Two cars cruise into Kansas City. In one, a man and woman battling poverty and bad luck try to outrun their past. The other is a battered old Jeep Wrangler, in which two estranged sisters attempt to reconnect after a wedding catastrophe.
The stories seem as different as can be but share a key factor: They are the first two feature films to be shot in Kansas City after the establishment of the Film and Media rebate incentive.
The films also share local connections. All Creatures Here Below is the gritty drama written by, and starring, Overland Park native David Dastmalchian, while Kansas City’s Morgan Dameron writes, directs and produces Different Flowers, which she describes as a “love story about sisters.”
Dameron and All Creatures producer Amy Greene Vines agree that Kansas City was unexpectedly welcoming and easy to shoot in. The landscape allows different parts of the city to pass for Oklahoma, Arizona and even California.
“We originally planned on only shooting the Kansas City scenes here,” Greene Vines says. “But once we saw the diversity of the landscapes around – and how inexpensive it is to work here, compared to someplace like Los Angeles – we ended up gradually deciding to shoot 95 percent of the film in and around Kansas City.”
“We came out to scout locations and we were just checking off one scene after another,” adds All Creatures director Collin Schiffli. The production team returned to Los Angeles primarily to get establishing shots of that city’s skyline.
The filmmakers say they were also surprised at the wealth of local talent and resources.
Dameron says she was excited to find photogenic locations such as Leed’s Diner in the West Bottoms and a private farmhouse outside of the city she used to stand in for a setting inspired by her grandparents’ farm. Schiffli also mentioned shooting at Leed’s, which apparently has universal cinematic appeal.
Dameron says she expected difficulty finding the right Wrangler, an admittedly specific demand, but that turned out to be fairly easy.
“It had just shown up at this used car dealership – the Wrangler is an important element of the story; it ends up being almost a character itself,” she says.
Greene Vines and Schiffli emphasize that the quality of talent is equal to any other city’s.
“We used a local wardrobe shop, casting director, most of our supporting cast and a lot of our grip and electric crews,” Greene Vines says. “They are all unbelievable. I’d happily take this cast and crew with me to work on a production anywhere.”
Because Kansas City is relatively new to hosting productions of this size, there were some gaps in the city’s resources.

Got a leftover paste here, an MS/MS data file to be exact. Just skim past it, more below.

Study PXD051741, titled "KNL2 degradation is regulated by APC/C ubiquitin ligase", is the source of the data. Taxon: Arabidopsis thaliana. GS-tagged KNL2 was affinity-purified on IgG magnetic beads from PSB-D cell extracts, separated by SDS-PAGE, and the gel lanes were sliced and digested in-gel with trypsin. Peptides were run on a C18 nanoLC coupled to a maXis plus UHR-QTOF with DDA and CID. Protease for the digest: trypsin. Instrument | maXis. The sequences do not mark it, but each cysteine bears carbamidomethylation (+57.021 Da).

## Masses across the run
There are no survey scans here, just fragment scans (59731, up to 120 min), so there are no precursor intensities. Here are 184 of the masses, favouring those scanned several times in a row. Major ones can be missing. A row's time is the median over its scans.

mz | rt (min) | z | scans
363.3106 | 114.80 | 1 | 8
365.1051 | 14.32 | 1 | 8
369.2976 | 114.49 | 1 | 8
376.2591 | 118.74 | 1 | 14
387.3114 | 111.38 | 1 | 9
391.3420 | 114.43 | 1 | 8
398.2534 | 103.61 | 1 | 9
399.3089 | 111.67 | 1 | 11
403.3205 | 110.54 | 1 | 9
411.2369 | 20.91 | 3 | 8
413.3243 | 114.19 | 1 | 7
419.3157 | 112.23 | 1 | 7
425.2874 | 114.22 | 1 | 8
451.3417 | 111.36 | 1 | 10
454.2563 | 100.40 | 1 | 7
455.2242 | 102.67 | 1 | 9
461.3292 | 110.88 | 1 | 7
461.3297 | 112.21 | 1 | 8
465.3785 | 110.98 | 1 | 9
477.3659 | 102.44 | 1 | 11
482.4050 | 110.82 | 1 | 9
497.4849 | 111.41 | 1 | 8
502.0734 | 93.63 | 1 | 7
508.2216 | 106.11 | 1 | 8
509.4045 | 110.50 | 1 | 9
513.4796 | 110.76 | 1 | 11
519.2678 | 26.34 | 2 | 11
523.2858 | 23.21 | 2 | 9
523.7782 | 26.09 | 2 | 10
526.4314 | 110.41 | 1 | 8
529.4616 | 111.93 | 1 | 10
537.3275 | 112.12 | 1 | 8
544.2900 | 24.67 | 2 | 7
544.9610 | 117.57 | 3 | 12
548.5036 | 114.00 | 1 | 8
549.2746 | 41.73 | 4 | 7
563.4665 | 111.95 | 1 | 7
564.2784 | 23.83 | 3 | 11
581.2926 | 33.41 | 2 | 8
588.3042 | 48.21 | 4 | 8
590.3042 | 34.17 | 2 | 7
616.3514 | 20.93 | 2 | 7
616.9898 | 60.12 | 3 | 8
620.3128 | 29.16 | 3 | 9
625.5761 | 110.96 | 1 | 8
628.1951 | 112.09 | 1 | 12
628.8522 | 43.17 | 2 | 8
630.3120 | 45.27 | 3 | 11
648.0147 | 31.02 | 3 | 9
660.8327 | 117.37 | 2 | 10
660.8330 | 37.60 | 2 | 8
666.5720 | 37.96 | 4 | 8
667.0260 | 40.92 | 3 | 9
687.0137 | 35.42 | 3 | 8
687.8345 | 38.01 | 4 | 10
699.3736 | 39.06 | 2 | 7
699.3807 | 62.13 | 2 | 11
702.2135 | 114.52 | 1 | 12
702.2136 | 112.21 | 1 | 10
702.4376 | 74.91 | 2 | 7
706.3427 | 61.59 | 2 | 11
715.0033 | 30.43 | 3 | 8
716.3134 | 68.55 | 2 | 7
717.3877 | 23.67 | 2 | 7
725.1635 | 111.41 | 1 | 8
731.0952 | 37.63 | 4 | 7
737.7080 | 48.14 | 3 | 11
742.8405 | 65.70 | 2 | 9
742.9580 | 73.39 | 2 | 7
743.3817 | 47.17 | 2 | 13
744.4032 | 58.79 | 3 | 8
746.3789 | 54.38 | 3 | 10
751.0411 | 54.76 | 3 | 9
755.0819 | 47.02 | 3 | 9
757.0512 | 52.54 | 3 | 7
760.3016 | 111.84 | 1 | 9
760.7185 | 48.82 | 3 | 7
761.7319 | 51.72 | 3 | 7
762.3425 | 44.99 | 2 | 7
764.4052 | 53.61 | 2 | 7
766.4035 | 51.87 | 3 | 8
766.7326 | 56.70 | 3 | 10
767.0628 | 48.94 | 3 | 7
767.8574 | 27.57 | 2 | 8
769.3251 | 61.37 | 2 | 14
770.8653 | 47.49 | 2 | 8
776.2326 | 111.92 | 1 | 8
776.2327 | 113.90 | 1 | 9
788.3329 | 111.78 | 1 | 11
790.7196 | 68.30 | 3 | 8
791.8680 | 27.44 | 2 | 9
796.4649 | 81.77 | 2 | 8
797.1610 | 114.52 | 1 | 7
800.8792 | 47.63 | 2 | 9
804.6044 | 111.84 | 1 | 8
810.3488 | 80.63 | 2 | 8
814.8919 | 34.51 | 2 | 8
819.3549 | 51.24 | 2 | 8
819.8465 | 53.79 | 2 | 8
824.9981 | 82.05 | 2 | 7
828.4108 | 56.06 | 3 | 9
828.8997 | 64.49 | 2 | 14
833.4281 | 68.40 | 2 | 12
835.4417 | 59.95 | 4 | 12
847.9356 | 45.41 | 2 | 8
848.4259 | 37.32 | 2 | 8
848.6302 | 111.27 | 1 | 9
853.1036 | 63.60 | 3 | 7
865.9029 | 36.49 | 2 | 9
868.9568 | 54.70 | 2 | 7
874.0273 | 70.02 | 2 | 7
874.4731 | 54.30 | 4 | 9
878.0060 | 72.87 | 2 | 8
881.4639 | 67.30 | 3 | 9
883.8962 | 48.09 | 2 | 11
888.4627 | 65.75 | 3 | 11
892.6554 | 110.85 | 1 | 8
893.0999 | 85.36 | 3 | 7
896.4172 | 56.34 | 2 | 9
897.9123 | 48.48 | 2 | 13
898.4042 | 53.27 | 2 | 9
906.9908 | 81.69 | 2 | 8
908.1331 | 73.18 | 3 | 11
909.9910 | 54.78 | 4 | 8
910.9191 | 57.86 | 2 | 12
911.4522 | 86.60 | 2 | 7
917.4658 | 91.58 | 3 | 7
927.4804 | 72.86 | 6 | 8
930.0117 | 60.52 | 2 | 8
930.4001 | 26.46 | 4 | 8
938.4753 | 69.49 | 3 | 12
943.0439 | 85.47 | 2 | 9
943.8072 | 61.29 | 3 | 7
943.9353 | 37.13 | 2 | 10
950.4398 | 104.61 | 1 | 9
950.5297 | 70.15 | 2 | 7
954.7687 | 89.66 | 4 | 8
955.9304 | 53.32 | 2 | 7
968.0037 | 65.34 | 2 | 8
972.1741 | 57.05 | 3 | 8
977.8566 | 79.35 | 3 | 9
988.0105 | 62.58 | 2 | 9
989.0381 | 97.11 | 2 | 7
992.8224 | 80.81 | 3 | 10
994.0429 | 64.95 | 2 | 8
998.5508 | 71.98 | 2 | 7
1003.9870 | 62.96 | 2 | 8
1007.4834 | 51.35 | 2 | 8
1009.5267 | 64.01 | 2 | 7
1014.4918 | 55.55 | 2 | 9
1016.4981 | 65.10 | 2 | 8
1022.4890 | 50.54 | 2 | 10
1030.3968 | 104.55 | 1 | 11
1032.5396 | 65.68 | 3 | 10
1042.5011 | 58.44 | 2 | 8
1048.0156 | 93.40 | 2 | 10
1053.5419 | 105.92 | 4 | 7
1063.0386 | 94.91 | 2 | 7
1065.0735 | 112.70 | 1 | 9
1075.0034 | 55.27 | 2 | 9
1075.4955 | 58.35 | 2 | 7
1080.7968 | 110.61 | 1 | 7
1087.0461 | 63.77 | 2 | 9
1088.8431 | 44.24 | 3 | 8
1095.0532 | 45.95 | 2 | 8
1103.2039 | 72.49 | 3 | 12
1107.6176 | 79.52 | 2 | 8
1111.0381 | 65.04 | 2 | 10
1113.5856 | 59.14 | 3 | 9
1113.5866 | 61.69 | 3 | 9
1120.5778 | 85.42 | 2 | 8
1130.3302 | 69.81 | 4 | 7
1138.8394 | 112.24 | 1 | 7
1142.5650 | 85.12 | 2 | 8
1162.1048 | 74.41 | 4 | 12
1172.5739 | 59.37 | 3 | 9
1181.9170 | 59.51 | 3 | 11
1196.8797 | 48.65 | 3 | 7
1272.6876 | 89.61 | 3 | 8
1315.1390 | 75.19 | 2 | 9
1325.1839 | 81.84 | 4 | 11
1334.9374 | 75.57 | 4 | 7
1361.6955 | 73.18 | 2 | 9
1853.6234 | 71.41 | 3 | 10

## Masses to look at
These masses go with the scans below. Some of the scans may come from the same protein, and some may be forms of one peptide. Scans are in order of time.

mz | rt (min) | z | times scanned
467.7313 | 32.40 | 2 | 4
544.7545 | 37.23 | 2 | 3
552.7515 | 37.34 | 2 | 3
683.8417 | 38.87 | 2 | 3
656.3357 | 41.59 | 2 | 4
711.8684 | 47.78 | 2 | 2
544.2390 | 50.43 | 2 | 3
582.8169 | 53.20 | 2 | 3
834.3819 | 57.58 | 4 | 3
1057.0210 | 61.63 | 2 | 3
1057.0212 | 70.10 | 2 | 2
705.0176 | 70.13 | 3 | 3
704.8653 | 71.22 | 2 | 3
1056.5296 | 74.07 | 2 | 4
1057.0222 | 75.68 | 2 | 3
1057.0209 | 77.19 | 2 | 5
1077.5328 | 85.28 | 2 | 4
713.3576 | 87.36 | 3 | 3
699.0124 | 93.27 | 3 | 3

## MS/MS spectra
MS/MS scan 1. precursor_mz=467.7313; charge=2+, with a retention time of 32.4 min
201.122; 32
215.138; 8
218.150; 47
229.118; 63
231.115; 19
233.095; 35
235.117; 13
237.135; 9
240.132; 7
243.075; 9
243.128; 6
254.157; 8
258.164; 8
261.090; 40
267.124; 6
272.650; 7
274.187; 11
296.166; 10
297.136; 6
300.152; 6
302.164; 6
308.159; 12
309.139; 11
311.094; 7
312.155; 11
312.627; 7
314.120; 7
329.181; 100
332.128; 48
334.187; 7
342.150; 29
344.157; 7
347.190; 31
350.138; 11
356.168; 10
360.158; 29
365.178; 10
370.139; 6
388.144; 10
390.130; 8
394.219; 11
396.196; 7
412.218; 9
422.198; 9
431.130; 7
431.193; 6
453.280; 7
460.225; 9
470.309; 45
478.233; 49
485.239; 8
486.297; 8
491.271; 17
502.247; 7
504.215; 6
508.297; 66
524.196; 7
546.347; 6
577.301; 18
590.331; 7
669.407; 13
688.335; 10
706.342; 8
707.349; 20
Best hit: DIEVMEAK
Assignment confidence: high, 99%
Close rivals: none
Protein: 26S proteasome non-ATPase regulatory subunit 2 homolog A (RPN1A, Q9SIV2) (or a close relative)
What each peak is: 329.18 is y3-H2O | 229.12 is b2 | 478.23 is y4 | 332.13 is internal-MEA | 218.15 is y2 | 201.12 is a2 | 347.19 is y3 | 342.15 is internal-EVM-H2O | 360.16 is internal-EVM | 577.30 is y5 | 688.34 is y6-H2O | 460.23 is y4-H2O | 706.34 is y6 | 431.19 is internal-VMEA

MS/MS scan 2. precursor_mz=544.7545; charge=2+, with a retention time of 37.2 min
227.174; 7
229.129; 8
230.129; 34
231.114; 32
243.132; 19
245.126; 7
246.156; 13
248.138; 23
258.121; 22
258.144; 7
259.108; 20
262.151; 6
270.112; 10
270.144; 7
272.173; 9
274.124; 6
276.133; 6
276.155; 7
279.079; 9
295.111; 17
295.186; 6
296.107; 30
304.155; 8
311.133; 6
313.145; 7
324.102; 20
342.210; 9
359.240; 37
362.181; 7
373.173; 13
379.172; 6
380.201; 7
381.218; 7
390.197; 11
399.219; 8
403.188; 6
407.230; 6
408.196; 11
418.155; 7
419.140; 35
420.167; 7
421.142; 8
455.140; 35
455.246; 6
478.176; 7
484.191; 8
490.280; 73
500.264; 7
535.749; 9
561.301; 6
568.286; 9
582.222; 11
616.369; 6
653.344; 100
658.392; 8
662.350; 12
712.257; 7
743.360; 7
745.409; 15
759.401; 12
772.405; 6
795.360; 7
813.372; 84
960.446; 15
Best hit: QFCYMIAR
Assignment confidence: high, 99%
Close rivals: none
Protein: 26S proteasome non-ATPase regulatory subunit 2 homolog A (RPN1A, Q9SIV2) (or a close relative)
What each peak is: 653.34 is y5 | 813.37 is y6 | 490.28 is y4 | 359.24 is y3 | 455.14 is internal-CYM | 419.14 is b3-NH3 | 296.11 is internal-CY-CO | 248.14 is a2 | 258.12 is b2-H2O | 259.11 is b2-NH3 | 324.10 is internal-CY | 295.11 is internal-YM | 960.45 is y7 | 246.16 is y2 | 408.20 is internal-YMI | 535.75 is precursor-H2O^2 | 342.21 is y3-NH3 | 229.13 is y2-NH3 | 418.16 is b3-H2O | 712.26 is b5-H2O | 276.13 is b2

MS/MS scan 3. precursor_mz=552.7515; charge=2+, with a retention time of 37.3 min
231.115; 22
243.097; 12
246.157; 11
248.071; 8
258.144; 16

“A local camera house would be helpful,” Greene Vines notes. “We had to bring in all of that equipment, and if we broke a lens we’d have to wait for a new one to ship in.”
Talent trailers – the mobile makeup facilities and dressing rooms the cast and crew hang out with between scenes – were also non-existent.
“We drove these in from places like New Orleans,” Greene Vines says.
And Kansas City hasn’t yet established the sorts of vendors that cater to production crews. Picture car vendors, for example, rent out the vehicles used in movies – anything from police cars or city buses to an ice cream truck. Without access to a picture car vendor, Schiffli had to improvise.
“Coincidentally, the newer Kansas City buses are modeled off of Los Angeles,’” he says with a laugh. “We were able to find one that didn’t have the city decals on it yet, so that was lucky.”
More urgent than cars, the casts and crews on sets need to eat.
Dameron, who until recently was a production assistant to JJ Abrams on films like Star Wars: The Force Awakens, notes that in cities like Los Angeles and Chicago, caterers are accustomed to craft services.
“Restaurants and caterers here are used to dealing with a wedding or a party, but when you start talking about multiple meals for a large group for a week – people were great about working with us,” she says, “it was just a new request for them.”
But both groups of filmmakers cited obvious benefits to shooting in a smaller city – “a small budget goes a lot further here,” Greene Vines notes – and Kansas City hasn’t established the types of fees required for shooting permits common in other frequently filmed locations.
And for the most part, neither crew found the small size of the city to be a liability.
“Even without the local connection like we have with this film,” Greene Vines says, “I’d shoot here again in a heartbeat.”
Neither film is yet in post-production, and the filmmakers tentatively estimated their movies might be out sometime in 2017.
Meanwhile, living here during production, Schiffli says, “has almost felt like a vacation.”
Melissa Lenos is an Assistant Professor of English at Donnelly College, where she teaches film studies, composition, literature and popular culture. She can be reached at firstname.lastname@example.org.